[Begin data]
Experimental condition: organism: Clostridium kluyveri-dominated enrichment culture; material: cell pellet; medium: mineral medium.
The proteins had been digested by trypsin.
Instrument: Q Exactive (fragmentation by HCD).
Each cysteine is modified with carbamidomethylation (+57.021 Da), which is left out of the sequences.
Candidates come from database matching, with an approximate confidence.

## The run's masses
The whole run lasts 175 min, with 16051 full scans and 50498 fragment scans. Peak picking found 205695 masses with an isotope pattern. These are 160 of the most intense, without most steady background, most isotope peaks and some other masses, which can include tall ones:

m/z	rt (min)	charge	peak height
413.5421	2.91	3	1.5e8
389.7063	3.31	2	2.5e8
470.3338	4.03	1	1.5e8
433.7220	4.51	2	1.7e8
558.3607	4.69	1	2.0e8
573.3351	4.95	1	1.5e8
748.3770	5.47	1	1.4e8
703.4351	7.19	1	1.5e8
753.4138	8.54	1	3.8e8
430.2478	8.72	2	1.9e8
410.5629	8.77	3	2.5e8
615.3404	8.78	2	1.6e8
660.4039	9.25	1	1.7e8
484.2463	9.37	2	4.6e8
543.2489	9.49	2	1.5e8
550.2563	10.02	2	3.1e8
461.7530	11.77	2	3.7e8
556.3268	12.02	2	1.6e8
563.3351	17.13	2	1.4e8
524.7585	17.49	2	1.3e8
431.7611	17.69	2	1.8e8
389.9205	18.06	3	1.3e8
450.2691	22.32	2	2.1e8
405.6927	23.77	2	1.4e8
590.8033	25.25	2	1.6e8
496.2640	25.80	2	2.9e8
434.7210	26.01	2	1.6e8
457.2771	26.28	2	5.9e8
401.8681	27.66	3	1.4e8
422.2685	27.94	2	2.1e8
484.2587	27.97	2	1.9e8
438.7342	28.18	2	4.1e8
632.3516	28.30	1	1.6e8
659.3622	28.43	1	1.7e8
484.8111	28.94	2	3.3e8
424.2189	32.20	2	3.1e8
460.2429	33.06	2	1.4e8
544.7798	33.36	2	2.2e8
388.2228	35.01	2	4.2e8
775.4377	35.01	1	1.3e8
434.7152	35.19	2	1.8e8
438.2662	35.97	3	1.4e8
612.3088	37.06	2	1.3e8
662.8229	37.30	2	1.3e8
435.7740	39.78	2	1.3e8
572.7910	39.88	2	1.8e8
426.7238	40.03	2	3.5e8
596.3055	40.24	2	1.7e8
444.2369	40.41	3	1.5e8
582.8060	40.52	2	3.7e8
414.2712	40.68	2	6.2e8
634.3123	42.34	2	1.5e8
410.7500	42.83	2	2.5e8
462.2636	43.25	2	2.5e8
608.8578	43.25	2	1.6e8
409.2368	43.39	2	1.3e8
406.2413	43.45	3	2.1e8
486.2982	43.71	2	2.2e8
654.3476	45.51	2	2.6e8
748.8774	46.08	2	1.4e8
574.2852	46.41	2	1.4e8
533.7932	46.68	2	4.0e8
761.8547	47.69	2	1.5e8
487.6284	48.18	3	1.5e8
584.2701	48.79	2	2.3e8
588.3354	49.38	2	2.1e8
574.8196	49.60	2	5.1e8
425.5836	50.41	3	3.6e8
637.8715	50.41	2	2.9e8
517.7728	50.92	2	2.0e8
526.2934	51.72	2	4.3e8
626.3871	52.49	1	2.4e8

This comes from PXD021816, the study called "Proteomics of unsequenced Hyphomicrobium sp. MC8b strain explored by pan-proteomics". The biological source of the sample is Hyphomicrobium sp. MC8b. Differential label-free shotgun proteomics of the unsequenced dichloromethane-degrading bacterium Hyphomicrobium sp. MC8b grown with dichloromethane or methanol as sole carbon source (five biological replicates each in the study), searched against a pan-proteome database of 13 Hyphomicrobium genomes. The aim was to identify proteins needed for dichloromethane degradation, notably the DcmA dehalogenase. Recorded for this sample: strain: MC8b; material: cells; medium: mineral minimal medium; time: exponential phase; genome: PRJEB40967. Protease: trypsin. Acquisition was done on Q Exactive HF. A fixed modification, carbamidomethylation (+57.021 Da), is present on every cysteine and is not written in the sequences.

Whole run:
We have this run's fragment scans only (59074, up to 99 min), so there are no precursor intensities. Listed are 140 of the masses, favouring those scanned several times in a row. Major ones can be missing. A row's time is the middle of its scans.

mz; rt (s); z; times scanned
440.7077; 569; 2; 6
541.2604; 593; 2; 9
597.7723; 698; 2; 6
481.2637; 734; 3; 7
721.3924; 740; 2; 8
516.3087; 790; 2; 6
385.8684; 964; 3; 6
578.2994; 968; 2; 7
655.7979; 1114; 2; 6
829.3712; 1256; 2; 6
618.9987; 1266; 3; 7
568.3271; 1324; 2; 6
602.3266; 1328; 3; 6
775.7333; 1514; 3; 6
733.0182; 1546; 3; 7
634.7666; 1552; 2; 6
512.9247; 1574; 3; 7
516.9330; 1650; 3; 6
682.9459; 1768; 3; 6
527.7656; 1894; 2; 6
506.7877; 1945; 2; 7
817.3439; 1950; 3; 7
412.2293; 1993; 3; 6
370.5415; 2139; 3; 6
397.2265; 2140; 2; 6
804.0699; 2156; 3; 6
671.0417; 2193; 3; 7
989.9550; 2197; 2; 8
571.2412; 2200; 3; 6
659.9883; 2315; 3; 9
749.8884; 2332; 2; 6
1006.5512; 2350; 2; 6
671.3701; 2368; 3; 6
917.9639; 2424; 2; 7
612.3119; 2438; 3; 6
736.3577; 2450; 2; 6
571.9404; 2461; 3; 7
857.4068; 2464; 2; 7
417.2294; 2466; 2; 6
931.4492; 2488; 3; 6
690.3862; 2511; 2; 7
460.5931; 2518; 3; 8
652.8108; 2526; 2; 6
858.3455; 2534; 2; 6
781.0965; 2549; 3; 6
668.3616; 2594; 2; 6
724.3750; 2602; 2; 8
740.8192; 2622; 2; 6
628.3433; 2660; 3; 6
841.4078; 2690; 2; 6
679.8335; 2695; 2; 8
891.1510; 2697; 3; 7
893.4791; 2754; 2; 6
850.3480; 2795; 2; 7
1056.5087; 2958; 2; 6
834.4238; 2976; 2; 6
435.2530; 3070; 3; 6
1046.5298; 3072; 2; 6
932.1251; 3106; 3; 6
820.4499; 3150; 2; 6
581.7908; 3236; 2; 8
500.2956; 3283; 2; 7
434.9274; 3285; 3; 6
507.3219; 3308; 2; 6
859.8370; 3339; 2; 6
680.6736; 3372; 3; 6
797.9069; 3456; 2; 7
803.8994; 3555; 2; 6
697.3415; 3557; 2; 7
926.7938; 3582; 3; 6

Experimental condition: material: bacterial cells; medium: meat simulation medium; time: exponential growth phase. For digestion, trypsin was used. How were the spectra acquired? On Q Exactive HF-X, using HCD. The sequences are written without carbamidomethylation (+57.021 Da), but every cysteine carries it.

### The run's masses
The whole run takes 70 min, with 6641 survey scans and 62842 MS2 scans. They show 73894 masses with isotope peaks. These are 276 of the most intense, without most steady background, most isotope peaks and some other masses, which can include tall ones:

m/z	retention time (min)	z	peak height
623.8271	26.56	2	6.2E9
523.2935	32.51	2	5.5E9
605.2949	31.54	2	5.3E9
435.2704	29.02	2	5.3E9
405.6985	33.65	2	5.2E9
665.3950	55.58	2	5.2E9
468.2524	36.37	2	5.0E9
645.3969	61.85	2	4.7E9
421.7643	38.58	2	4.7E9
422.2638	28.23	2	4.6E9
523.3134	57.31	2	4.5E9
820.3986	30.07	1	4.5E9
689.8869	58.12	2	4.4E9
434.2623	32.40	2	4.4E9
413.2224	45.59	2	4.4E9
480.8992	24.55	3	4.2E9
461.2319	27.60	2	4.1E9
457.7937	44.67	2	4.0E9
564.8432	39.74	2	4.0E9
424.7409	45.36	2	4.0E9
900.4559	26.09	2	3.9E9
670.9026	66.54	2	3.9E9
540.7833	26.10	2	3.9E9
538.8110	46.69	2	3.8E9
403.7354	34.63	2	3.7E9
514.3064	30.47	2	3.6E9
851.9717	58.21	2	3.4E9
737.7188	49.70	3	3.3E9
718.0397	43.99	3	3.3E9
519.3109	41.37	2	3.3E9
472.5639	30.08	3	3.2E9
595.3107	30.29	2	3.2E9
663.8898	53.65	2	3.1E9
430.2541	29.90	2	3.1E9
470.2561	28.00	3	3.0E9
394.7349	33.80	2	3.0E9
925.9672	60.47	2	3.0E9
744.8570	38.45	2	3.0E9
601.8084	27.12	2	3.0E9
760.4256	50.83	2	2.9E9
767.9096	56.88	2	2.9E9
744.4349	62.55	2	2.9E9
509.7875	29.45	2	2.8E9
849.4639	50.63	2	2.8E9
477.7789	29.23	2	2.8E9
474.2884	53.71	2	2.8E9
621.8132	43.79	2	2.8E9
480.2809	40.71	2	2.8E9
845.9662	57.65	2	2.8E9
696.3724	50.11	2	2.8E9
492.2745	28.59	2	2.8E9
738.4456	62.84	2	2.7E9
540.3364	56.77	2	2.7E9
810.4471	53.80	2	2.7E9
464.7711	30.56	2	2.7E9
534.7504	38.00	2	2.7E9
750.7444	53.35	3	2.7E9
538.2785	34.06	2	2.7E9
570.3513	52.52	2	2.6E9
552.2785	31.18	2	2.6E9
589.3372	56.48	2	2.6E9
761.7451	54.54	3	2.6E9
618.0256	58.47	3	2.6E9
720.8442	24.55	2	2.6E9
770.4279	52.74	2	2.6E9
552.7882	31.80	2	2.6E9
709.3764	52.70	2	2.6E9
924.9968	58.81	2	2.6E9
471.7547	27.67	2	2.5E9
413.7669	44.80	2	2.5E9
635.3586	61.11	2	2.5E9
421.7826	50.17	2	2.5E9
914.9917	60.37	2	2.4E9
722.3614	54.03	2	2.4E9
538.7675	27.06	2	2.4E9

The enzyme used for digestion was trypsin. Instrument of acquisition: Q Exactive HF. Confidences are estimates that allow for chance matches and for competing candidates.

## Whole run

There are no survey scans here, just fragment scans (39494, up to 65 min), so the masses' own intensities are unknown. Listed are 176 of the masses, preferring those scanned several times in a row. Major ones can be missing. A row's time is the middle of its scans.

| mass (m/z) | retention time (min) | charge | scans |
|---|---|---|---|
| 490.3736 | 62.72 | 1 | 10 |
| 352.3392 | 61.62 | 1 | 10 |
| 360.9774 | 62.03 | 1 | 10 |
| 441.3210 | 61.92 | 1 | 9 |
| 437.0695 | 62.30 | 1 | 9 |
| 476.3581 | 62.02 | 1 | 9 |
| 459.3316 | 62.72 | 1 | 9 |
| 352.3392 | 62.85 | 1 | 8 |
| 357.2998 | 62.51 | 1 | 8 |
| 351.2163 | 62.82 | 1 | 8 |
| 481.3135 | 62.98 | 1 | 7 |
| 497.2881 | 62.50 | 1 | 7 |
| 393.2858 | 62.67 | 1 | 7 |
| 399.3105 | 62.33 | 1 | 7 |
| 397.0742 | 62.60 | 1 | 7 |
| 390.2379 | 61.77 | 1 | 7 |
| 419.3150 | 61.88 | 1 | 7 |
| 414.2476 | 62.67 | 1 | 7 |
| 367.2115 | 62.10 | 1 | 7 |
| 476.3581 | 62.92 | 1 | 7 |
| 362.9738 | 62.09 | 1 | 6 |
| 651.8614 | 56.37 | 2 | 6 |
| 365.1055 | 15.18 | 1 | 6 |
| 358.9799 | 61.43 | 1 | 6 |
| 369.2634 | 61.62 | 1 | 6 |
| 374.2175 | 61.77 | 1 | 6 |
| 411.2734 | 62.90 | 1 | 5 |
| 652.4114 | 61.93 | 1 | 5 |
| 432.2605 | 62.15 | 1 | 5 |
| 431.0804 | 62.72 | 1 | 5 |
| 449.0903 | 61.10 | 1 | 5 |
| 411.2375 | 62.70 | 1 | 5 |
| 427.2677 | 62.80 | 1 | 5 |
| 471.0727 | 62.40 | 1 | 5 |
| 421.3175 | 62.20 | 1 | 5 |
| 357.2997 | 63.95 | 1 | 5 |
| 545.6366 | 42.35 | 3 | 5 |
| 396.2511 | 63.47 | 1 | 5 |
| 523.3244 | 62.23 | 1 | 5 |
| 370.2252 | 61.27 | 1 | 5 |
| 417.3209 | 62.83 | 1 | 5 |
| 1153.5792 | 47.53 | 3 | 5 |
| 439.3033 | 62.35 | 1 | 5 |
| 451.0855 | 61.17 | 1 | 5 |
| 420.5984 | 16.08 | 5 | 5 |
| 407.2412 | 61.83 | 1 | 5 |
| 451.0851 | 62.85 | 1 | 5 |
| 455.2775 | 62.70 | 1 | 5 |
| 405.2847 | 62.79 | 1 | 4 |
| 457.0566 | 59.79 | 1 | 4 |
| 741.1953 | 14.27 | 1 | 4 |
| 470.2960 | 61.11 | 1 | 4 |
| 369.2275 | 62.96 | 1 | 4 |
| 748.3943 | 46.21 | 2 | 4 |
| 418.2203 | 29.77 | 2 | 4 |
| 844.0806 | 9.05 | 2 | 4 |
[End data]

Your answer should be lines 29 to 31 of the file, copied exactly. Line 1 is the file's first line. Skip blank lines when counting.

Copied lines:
431.7611	17.69	2	1.8e8
389.9205	18.06	3	1.3e8
450.2691	22.32	2	2.1e8